gather, transmit or lose classified information. In Mrs. Clinton’s case, a federal prosecutor would likely file a charge against her for retaining and transmitting such information as well as against the aides who gathered and transmitted the information to her via her private email and server.

U.S.C. § 798 makes it a felony offense punishable by 10 years in prison to disclose classified information. Again, given the information that is known about Hillary Clinton’s communication with aides who didn’t have proper clearances, it is likely both she and others could face separate counts under this law as well.

U.S.C. § 1924 criminalizes the unauthorized retention and removal of classified information. As a misdemeanor, this might be offered as a plea if Mrs. Clinton or her aides agree to cooperate with the government after an indictment on the felony charges. The likely result of a plea to this level of charge is a probationary sentence and a fine.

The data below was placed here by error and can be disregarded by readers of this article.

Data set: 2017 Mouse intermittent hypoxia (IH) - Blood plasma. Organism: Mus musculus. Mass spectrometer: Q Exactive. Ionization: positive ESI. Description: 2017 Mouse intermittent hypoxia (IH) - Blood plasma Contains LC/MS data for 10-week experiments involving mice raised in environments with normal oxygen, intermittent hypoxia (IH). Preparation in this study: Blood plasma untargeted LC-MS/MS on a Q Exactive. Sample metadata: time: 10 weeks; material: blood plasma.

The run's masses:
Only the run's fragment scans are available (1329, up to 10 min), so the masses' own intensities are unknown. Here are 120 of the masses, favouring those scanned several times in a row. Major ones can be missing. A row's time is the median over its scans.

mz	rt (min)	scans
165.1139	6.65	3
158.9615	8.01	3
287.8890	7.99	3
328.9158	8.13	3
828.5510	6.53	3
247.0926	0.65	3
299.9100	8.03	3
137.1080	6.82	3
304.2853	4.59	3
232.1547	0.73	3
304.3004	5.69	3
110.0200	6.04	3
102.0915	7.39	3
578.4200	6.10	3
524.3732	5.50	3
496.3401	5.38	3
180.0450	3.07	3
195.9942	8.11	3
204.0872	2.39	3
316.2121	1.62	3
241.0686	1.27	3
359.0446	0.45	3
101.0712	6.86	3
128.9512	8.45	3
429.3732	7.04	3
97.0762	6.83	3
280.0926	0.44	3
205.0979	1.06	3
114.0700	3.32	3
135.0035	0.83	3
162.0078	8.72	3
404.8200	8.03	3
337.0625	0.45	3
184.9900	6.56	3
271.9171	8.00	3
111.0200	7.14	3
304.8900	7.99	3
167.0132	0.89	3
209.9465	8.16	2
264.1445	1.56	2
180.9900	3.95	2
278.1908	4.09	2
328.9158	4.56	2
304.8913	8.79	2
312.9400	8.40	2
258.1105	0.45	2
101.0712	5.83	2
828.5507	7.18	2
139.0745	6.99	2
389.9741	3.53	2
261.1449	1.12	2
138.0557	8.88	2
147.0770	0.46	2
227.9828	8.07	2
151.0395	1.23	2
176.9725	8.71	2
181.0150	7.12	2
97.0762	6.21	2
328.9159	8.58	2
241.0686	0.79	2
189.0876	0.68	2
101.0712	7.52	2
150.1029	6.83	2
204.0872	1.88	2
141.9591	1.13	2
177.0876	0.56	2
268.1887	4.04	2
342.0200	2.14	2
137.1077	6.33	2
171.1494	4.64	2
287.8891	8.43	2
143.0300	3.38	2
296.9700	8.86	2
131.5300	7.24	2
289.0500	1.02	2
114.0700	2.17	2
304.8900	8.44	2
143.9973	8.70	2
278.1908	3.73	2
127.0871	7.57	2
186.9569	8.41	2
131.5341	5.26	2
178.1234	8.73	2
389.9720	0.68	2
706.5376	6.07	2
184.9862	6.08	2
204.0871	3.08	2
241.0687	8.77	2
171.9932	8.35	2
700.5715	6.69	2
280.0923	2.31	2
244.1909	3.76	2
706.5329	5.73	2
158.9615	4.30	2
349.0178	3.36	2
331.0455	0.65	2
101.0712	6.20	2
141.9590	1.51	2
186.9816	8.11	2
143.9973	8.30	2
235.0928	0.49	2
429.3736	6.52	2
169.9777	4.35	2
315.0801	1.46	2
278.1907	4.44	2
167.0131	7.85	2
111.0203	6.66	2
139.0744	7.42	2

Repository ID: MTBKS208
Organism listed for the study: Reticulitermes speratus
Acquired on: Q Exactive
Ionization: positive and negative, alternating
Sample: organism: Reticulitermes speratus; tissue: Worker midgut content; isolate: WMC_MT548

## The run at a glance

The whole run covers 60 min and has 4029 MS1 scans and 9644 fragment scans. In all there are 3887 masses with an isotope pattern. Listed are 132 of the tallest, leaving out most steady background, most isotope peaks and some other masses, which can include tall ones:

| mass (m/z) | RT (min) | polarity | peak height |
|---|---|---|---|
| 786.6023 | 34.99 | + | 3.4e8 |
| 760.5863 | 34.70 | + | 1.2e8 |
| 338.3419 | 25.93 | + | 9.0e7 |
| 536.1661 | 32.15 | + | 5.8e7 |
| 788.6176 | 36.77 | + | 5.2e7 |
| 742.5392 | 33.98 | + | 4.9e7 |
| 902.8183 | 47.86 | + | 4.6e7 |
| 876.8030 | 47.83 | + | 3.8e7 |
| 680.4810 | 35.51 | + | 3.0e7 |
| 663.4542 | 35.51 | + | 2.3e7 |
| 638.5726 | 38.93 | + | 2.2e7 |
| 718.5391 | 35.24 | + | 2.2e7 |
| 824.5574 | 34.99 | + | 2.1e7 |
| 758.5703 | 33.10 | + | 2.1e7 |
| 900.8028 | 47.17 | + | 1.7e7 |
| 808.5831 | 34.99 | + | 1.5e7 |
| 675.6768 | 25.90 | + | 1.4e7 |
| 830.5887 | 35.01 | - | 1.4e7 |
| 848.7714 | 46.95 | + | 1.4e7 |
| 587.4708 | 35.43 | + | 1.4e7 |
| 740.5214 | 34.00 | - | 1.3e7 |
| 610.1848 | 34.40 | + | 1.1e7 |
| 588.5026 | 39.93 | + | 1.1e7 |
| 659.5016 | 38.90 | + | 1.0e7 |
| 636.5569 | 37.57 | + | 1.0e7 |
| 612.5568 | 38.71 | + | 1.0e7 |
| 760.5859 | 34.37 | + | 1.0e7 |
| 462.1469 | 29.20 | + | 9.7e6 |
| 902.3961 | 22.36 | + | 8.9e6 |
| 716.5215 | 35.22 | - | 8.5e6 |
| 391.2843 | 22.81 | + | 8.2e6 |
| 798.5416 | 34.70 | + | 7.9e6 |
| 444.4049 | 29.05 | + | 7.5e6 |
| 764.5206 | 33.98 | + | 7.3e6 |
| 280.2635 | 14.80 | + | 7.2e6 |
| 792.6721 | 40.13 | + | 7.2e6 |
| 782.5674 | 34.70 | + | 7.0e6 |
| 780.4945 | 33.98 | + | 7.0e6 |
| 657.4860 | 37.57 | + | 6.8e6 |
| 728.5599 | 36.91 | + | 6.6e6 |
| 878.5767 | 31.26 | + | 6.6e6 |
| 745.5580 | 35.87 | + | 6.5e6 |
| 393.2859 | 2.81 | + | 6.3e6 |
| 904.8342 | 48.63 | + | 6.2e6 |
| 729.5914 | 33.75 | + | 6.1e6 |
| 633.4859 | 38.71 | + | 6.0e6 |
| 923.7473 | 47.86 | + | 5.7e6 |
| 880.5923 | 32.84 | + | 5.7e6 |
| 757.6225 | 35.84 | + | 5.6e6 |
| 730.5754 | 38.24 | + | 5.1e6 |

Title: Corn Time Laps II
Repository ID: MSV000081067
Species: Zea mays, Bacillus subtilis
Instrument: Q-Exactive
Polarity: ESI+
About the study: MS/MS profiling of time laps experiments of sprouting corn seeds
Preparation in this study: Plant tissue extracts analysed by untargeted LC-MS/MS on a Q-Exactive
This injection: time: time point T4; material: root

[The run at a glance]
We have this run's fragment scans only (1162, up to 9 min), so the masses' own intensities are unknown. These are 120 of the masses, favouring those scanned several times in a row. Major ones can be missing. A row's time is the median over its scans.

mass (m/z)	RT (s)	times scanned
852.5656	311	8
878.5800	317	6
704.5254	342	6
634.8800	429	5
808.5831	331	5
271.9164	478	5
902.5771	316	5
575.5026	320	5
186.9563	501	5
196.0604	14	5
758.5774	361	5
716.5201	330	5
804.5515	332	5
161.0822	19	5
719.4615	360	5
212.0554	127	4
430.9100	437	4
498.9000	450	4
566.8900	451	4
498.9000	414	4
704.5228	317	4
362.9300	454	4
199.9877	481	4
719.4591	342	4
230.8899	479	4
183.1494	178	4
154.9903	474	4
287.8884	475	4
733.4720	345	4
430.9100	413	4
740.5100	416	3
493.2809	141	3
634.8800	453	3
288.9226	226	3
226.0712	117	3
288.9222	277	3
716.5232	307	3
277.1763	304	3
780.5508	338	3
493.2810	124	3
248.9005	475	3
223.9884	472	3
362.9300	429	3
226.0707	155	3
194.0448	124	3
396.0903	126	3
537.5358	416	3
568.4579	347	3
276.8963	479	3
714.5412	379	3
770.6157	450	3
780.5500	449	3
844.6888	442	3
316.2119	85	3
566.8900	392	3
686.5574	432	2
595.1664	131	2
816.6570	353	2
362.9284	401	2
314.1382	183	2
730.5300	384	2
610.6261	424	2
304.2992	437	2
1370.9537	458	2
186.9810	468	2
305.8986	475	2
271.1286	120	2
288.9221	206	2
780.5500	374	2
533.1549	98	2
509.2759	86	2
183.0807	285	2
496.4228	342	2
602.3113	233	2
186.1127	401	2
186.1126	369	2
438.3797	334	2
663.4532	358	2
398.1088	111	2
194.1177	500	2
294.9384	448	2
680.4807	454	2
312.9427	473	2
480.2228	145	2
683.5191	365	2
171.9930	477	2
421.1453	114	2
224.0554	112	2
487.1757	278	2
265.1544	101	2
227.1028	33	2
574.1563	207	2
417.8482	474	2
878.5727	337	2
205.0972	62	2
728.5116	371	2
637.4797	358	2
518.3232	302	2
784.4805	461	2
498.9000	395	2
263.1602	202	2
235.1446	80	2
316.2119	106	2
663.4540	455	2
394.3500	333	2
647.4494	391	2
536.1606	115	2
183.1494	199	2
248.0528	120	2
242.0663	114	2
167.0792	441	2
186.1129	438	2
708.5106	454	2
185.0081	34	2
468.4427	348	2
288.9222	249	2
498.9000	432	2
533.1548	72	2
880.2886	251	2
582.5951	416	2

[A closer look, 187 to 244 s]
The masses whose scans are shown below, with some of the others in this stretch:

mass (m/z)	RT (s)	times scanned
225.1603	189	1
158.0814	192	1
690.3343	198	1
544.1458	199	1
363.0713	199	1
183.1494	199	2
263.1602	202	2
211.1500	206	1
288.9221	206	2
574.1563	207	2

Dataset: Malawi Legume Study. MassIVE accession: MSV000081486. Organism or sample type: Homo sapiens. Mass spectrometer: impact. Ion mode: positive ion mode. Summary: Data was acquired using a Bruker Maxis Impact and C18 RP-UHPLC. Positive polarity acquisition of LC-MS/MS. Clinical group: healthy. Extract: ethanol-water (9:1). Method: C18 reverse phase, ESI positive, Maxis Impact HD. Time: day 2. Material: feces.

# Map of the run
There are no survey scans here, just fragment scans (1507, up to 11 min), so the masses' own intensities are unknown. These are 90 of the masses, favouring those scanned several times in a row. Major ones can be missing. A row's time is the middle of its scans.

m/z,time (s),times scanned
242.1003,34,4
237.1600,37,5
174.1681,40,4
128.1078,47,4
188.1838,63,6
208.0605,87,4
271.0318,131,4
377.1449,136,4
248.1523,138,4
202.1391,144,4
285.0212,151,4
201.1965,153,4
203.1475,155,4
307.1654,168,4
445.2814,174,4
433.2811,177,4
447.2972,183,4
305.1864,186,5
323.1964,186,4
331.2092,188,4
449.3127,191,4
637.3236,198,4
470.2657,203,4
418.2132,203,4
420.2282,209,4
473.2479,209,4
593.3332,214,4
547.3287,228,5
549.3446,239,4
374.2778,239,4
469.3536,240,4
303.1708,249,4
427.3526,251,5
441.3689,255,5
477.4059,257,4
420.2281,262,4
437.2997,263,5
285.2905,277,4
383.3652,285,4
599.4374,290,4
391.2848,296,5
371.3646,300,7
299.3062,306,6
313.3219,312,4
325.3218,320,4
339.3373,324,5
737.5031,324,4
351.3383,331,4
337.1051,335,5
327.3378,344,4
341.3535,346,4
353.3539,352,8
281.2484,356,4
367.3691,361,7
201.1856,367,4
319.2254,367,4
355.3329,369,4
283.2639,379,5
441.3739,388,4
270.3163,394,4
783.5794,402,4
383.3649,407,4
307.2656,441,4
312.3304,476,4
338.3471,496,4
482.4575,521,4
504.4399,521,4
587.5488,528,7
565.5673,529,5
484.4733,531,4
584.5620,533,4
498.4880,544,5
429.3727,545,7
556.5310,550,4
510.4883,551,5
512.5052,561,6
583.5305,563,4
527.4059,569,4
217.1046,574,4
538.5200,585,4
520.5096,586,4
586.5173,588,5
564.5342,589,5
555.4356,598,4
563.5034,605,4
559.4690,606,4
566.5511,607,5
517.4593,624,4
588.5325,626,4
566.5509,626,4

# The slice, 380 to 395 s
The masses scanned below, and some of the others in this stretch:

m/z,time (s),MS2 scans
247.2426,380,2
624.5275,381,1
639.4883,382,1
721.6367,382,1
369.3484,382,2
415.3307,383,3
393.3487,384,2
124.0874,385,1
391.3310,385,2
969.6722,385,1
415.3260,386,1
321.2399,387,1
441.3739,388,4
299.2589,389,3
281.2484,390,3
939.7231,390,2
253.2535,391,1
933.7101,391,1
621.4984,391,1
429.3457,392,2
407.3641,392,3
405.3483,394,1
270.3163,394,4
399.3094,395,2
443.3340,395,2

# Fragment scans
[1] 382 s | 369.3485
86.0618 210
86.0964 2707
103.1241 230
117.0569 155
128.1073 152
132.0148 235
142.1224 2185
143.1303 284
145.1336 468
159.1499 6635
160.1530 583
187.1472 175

U.S.C. § 2701(b) makes it a felony punishable by 3 years in prison to remove classified information and conceal the fact that the information was removed. If the prosecutor has evidence that classified information was removed and then held by Clinton in a manner that concealed that fact from the government, she could be charged with this offense if the copy she held was the only copy of the document.

U.S.C. § 641 makes it a misdemeanor to take classified documents and convert them to a person’s own exclusive use. This type of charge would be more likely to be offered as a plea in the event that the prosecutor felt that Mrs. Clinton or her aides had cooperated. The likely result for a conviction under this section would be a probationary sentence and a fine.